Wind energy is set to power 80,000 Canberra households within six years as the ACT government announces details on Thursday of an auction for huge wind farms in the region.
The government will sign 20-year deals with successful bidders, who will get a guaranteed price for the energy they supply.
The news will energise wind farms at different stages of approval and construction that have been waiting for a guaranteed buyer for the energy. But it is also set to galvanise anger in country areas that will host forests of wind turbines powering the capital.
Upper Lachlan Shire mayor John Shaw said the wind farms proliferating in his region were dividing the community.
“It’s really splitting the community, farmer against farmer, because a neighbour will be saying, ‘yeah, I’ll have them,’ then right next door they’ve got these turbines that are 150 or 160 metres high standing over the top of them,” Mr Shaw said.
Environment Minister Simon Corbell said at least half a dozen wind projects were approved by the NSW government and ready to go, amounting to “a very significant bank”. He expected a keen contest when he called for bids, with projects competing not only on price and ability to deliver but also on a new criteria of investing in Canberra – employing local firms and workers, partnering with local researchers, and bringing business events to the city.
The move to wind is expected to add about $1.30 a household a week to the cost of electricity, and generate 24 per cent of the city’s electricity consumption by 2020.
The government is putting 200 megawatts of wind generation up for auction, and Mr Corbell said at least two projects would be chosen.
Among wind farms ready to go are a 41-turbine extension of the Capital 1 wind farm near Bungendore (Infigen Energy), a 55-turbine wind farm near Collector between the Federal and Hume highways (Ratch), and two wind farms of 46 and 29 turbines at Crookwell (one awaiting approval, Union Fenosa).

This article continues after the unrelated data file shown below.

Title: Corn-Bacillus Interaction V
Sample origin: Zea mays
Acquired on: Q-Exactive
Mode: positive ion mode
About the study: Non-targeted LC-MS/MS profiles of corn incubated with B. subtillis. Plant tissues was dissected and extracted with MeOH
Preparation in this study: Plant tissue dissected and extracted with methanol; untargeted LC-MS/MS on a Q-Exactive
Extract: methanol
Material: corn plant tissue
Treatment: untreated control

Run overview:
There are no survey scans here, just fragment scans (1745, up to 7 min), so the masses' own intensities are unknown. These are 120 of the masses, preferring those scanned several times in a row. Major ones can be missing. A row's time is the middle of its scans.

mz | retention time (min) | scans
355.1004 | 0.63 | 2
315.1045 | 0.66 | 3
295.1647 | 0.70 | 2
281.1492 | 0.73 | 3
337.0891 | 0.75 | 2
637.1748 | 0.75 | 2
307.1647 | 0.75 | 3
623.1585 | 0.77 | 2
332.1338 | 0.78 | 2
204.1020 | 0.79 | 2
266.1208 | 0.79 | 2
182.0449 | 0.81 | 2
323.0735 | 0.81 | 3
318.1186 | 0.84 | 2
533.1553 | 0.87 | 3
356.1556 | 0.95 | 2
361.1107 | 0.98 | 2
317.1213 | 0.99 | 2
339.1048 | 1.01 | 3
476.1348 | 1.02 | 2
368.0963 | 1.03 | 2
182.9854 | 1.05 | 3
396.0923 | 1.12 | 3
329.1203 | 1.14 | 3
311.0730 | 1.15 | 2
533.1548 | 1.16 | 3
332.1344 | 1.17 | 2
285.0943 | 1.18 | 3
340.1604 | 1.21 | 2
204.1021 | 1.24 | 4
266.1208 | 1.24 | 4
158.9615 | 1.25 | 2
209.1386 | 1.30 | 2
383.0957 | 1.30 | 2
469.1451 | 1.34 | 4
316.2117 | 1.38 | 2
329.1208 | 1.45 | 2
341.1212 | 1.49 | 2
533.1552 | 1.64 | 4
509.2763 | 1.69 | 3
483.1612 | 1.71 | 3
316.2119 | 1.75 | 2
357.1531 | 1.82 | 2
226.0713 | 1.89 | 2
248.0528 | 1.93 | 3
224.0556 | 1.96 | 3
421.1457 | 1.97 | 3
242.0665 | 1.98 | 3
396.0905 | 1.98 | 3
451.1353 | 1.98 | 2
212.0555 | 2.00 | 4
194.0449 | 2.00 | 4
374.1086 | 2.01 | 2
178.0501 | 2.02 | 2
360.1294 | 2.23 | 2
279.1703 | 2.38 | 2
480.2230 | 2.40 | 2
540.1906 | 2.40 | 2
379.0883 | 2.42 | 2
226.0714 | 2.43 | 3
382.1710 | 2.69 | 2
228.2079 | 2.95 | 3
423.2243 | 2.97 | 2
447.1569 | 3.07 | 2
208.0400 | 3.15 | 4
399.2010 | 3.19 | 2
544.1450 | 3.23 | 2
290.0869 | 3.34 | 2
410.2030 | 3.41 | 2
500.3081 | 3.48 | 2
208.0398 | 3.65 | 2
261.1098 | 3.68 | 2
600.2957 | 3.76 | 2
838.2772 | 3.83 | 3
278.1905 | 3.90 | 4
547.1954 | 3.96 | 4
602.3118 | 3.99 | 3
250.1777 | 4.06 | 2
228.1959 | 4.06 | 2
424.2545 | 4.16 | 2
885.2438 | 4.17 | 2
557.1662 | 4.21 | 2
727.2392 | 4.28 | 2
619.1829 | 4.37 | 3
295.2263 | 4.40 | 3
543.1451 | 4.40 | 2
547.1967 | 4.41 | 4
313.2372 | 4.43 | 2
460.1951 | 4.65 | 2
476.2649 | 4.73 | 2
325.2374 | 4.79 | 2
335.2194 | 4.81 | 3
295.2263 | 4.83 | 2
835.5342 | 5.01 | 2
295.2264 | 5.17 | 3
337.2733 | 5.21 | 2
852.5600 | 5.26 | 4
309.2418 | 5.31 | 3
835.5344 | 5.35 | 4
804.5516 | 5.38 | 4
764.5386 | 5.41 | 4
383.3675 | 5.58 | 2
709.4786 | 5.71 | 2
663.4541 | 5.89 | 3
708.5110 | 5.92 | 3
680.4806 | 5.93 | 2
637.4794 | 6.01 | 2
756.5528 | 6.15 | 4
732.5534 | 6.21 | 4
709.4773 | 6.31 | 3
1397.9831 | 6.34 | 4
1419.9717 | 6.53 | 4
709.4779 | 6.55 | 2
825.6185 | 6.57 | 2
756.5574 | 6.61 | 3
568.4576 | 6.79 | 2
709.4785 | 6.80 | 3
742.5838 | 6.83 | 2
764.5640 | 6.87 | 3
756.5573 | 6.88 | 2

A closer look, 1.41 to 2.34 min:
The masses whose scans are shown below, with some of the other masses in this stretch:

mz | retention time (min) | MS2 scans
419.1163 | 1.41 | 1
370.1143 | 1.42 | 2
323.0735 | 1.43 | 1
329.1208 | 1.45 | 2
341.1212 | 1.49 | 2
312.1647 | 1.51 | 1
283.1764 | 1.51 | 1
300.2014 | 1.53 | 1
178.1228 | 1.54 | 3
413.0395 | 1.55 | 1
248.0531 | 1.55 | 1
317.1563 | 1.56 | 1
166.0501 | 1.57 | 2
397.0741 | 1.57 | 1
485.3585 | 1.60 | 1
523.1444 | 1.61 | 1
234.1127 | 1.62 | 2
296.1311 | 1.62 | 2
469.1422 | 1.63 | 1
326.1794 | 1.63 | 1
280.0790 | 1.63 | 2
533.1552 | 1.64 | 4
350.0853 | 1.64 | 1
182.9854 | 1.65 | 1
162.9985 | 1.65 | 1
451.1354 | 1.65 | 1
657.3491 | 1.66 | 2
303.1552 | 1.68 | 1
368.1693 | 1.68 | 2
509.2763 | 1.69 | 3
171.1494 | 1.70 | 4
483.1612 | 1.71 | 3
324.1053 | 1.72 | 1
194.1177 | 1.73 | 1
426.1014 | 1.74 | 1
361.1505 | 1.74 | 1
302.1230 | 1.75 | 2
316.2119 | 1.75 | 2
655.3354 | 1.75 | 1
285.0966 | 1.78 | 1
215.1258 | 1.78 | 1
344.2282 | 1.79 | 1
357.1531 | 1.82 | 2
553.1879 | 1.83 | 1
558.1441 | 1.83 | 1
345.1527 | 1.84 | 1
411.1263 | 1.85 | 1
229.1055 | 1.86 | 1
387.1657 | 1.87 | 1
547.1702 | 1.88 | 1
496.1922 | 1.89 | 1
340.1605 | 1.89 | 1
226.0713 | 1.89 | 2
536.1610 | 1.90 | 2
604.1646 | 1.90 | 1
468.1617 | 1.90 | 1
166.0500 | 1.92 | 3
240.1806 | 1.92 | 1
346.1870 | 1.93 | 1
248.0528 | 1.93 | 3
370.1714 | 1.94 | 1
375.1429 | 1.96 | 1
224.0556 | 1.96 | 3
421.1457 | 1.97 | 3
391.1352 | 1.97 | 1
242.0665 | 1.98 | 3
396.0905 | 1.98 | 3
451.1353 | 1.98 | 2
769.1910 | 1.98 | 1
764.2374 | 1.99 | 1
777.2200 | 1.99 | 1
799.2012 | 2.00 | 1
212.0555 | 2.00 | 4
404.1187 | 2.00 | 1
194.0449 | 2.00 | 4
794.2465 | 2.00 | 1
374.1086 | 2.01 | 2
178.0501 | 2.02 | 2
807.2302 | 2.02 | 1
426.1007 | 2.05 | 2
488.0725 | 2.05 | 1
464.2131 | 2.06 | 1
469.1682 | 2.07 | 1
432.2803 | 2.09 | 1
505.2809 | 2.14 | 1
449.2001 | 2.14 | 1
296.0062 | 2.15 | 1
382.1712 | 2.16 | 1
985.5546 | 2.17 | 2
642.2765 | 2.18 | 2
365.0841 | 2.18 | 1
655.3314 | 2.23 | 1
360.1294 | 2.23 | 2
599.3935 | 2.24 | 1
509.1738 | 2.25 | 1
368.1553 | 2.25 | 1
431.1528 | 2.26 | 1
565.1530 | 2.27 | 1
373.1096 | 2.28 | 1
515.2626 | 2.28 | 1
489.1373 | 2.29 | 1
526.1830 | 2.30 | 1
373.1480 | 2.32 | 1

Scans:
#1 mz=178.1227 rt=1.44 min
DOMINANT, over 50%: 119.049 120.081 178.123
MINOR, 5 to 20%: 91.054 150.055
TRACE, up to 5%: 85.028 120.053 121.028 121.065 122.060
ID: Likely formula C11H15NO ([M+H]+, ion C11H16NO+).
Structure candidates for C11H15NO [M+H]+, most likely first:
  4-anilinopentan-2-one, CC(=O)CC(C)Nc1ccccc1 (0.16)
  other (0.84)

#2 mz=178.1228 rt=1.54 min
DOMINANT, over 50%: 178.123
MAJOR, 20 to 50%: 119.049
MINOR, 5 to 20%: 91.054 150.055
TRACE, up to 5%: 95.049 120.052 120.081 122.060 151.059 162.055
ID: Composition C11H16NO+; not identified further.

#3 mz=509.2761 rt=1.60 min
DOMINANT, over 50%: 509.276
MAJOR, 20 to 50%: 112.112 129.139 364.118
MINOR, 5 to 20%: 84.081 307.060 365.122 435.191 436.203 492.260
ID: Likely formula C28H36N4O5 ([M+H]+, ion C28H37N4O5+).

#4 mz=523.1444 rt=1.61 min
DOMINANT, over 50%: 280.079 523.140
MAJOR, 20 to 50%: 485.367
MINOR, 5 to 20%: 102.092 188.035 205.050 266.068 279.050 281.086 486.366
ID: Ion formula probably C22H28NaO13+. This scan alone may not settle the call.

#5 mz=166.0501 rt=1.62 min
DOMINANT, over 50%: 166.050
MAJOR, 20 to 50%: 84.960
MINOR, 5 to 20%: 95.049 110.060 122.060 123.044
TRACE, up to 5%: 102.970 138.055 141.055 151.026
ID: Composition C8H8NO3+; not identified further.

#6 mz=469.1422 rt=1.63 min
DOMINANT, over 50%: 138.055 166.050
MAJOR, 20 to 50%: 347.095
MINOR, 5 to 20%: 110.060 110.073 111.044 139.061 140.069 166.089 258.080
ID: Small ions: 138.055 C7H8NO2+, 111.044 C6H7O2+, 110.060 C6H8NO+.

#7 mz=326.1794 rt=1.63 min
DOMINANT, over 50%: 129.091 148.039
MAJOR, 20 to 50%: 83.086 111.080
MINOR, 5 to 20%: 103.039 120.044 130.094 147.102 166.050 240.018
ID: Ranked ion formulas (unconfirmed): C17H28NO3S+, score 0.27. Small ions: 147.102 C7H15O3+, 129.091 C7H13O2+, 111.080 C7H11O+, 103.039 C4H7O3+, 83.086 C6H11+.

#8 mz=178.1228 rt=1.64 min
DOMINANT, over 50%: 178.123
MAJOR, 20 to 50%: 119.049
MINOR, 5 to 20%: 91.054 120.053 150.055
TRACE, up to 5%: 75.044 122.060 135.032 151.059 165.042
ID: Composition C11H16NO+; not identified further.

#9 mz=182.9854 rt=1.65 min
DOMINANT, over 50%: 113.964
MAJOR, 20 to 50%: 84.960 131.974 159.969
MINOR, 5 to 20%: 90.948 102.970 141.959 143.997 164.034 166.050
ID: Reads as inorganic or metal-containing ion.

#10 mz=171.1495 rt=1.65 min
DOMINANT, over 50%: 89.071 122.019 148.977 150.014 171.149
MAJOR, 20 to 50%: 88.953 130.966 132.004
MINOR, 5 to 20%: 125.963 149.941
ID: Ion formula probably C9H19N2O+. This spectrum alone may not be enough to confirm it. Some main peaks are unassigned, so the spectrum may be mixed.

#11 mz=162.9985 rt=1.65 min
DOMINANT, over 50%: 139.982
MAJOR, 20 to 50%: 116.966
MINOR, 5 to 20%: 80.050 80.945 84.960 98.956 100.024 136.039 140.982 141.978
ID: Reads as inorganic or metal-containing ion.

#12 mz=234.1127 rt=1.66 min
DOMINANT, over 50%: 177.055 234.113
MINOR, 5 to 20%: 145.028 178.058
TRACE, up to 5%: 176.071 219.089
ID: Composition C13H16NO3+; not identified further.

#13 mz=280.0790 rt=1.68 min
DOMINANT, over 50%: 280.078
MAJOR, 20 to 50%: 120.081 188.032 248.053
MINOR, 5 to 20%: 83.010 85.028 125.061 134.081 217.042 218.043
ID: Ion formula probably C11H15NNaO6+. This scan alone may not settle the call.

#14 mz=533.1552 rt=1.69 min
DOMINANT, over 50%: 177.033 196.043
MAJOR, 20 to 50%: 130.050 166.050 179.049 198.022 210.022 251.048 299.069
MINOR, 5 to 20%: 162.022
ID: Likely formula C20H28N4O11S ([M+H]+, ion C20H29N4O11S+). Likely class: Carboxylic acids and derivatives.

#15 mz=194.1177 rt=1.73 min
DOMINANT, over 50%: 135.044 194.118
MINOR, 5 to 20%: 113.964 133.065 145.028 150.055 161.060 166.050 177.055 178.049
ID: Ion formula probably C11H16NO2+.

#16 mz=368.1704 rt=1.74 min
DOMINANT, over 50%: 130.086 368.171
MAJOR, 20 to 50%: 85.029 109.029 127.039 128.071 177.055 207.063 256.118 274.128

Union Fenosa Wind Australia managing director Domingo Asuero said Mr Corbell was playing ”a very canny hand”. ”This is an unusual moment where turbines are cheap, and bidders into the reverse auction will be keen – the price that the ACT government will secure for its clean electricity will be a very competitive deal for ACT ratepayers,” he said.
Collector wind farm project director for Ratch, Anthony Yeates, welcomed the coming auction as “a very exciting step forward”, with the company hoping to begin construction next year.
Mr Corbell said he would press ahead as quickly as possible with an auction about midyear and the bids would be assessed by a panel headed by former Pacific Power chief Ross Bunyon. Choosing at least two companies would keep “tension” in the process, he said. “We think it’s important to keep pressure on bidders by ensuring that there’s no one bidder. It means everyone really does sharpen their pencils,” he said.
This auction was “the one industry has been waiting to find out about. We expect excellent prices as a result of this auction. This is the only policy framework that’s delivering any certainty for wind generation in Australia at the moment and as a result we expect very competitive bidding.”
Asked about the fairness of siting wind farms in NSW to generate power for Canberra, Mr Corbell said the government would contemplate wind farms in the territory if it had good wind – but it doesn’t.
Mr Shaw said his council’s policy was turbines no closer than two kilometres from neighbours, but the NSW government had yet to make the guideline mandatory and some companies were ignoring it.
Three wind farms were already operating in the area, with another three being built or designed. A survey some years ago showed about 70 per cent of the public was in favour, but as the turbines were starting to appear on hill lines, people were not so keen.
“I can see two wind farms from my place and they’re as close as I’d like them to be,” Mr Shaw said. The closest was about eight kilometres away. “I don’t know that I’d want one on my boundary. They’re a structure that I wouldn’t want within two kilometres of my place. They’re so big and they do create a noise.” But for farmers who host the turbines, they are a guaranteed annual income.
At Bungendore, council general manager Peter Bascomb said community support depended on location. The 110-turbine Jupiter project near Tarago was causing huge concern, but the Capital 2 project was further from houses.
“The community view is mixed,” he said. ”There are those that support it – clearly the farmers that have the turbines on their property are happy to have them there – and there are others that believe they’re a good thing, even potentially a tourist attraction,” he said. But opponents were concerned that ACT’s commitment to the projects would “only exacerbate the situation”.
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